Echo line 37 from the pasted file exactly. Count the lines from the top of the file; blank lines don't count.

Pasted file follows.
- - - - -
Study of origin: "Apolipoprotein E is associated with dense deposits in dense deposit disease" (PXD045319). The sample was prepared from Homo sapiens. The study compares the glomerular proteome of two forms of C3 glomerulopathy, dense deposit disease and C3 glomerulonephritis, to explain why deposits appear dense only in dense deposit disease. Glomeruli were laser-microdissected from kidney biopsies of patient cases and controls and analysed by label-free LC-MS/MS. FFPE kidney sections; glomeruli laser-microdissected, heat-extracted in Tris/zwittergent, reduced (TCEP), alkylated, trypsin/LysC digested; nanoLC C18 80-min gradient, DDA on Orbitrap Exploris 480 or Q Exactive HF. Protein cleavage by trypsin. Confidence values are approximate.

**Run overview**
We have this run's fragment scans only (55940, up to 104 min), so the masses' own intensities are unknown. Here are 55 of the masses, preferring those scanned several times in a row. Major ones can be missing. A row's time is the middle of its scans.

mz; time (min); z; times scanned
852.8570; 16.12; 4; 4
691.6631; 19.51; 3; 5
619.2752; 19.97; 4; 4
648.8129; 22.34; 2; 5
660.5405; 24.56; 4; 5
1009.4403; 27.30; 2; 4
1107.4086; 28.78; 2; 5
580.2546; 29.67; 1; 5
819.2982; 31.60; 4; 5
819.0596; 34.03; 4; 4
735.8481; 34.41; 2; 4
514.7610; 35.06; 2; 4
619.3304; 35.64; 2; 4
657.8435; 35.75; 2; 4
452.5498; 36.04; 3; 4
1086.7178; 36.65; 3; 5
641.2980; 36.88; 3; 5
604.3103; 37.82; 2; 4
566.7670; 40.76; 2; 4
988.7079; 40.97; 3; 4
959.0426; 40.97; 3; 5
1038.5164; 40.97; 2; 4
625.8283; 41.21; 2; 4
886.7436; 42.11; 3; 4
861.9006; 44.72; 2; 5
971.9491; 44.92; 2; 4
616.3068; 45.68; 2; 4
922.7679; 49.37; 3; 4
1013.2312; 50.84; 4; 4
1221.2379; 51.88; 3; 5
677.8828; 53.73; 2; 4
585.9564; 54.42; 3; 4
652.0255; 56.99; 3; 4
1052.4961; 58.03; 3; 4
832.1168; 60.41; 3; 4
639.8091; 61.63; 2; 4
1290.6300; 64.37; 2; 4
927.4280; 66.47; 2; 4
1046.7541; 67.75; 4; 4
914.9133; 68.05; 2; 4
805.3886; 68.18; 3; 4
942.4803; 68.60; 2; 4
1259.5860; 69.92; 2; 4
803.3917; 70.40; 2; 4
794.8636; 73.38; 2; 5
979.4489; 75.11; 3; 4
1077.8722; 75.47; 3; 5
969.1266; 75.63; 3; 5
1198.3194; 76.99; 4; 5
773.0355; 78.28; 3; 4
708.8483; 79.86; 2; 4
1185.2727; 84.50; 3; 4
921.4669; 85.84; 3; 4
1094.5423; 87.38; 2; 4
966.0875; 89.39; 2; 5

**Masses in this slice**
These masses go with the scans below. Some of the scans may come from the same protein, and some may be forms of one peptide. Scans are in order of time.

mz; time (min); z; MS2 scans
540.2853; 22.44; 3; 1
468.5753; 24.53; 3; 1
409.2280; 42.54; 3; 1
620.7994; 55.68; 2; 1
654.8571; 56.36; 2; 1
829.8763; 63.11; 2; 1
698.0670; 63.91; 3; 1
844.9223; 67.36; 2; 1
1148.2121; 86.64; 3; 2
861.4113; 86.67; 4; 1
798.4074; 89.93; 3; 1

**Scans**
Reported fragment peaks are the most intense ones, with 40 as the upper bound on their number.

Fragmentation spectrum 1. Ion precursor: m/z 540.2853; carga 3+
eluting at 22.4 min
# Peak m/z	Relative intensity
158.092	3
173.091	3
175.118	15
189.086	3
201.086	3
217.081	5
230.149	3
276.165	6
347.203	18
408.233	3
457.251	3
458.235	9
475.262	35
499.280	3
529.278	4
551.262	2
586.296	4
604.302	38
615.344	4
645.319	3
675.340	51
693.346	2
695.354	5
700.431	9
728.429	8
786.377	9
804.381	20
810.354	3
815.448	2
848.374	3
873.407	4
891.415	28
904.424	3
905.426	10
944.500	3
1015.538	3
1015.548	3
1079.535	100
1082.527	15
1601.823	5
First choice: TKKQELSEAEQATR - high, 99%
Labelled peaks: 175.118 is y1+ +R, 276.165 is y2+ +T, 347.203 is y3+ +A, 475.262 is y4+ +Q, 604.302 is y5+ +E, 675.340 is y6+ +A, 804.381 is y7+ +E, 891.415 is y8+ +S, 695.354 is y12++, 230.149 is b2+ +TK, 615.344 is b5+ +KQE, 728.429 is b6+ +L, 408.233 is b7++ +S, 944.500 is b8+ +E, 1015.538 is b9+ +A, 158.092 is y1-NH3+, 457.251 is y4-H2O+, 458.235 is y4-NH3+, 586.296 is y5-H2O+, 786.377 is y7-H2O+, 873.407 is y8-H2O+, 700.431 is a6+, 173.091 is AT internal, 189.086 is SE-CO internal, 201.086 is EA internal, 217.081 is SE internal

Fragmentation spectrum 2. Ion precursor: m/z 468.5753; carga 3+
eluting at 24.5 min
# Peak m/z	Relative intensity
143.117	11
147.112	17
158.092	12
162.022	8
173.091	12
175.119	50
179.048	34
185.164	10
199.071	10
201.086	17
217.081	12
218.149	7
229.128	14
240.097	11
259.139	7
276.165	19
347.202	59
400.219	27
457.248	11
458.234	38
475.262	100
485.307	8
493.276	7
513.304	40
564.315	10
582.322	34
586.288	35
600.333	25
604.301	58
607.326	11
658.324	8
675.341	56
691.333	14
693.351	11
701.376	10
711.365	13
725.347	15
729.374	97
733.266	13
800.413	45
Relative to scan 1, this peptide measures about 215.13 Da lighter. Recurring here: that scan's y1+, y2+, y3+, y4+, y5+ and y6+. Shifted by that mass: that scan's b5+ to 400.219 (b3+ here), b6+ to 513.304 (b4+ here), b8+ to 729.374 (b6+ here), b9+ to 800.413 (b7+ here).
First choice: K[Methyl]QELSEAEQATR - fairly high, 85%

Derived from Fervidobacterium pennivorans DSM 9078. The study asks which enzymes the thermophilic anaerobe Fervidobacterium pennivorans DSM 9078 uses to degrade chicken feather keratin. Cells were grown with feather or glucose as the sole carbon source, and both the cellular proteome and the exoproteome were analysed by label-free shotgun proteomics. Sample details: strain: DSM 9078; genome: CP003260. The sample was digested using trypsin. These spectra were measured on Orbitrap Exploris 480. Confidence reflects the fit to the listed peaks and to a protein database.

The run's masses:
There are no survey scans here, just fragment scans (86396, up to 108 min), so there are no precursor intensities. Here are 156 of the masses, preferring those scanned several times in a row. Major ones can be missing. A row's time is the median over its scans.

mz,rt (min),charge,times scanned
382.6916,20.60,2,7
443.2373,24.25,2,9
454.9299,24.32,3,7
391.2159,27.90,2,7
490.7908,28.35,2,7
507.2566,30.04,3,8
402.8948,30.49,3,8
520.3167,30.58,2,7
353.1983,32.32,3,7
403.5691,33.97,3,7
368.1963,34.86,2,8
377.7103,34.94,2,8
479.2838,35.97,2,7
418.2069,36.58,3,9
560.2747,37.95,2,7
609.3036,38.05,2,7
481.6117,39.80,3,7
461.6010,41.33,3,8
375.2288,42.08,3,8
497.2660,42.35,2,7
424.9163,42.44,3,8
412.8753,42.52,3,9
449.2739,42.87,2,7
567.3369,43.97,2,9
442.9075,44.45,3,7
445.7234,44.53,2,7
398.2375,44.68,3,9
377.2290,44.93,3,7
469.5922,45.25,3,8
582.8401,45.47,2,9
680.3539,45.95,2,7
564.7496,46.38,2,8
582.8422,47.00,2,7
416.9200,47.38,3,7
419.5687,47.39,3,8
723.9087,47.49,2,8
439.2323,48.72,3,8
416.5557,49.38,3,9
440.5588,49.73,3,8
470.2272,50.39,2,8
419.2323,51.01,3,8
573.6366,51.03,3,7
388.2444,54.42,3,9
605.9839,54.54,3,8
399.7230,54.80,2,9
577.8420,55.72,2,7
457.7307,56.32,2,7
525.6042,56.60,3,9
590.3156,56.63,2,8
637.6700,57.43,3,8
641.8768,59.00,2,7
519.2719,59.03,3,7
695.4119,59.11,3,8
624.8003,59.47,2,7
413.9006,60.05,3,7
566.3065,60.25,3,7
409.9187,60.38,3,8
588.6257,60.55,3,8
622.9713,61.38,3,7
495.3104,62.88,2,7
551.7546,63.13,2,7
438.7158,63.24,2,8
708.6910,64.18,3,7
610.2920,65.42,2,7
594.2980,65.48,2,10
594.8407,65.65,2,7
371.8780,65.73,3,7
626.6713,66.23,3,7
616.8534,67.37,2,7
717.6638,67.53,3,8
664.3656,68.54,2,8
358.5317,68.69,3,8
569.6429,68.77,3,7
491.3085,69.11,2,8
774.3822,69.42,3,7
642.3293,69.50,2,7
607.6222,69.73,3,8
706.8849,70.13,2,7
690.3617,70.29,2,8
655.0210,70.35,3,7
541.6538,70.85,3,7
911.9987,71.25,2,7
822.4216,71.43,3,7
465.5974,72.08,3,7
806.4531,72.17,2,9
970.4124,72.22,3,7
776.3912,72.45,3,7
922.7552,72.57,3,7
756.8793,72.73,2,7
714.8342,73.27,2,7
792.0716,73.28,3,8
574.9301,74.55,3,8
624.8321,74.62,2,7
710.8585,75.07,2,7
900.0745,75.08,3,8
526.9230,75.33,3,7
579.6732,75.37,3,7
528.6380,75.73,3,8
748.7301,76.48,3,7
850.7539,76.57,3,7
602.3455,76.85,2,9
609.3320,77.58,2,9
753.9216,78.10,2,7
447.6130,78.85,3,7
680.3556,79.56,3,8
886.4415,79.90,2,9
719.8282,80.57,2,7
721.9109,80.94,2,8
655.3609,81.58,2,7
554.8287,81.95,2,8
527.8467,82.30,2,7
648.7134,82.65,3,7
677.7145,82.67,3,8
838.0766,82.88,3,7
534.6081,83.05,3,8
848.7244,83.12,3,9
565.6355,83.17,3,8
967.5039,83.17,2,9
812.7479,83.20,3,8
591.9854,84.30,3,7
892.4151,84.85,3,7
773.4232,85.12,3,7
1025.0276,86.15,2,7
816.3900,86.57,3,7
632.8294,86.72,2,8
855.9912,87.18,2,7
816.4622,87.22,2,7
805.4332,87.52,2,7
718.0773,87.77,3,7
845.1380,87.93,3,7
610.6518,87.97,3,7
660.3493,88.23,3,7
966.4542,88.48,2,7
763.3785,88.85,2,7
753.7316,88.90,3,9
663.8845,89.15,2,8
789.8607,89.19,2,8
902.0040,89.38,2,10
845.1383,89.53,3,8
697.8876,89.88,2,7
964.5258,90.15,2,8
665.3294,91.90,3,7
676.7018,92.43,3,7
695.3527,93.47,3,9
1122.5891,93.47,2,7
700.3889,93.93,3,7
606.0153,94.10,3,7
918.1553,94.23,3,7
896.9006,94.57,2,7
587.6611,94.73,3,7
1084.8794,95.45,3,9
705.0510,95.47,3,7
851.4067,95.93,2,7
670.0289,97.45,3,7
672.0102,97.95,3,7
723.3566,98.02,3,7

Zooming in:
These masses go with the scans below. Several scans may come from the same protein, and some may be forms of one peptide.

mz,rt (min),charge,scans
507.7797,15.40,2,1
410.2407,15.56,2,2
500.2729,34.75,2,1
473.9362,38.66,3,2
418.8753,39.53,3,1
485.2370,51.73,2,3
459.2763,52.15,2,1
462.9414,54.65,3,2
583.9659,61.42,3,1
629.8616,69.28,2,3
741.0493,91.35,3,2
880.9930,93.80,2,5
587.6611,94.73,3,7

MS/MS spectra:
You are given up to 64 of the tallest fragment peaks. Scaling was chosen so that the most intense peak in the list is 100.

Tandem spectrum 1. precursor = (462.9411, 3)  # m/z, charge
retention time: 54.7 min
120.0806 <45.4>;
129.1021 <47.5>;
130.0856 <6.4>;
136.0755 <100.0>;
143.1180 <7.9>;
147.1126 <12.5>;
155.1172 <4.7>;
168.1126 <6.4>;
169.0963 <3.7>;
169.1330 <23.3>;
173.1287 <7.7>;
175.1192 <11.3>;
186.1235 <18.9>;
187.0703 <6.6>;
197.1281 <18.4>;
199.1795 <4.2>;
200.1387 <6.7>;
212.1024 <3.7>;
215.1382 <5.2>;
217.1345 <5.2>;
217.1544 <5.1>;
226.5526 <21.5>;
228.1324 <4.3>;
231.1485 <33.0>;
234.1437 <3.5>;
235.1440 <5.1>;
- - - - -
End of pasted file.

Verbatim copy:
652.0255; 56.99; 3; 4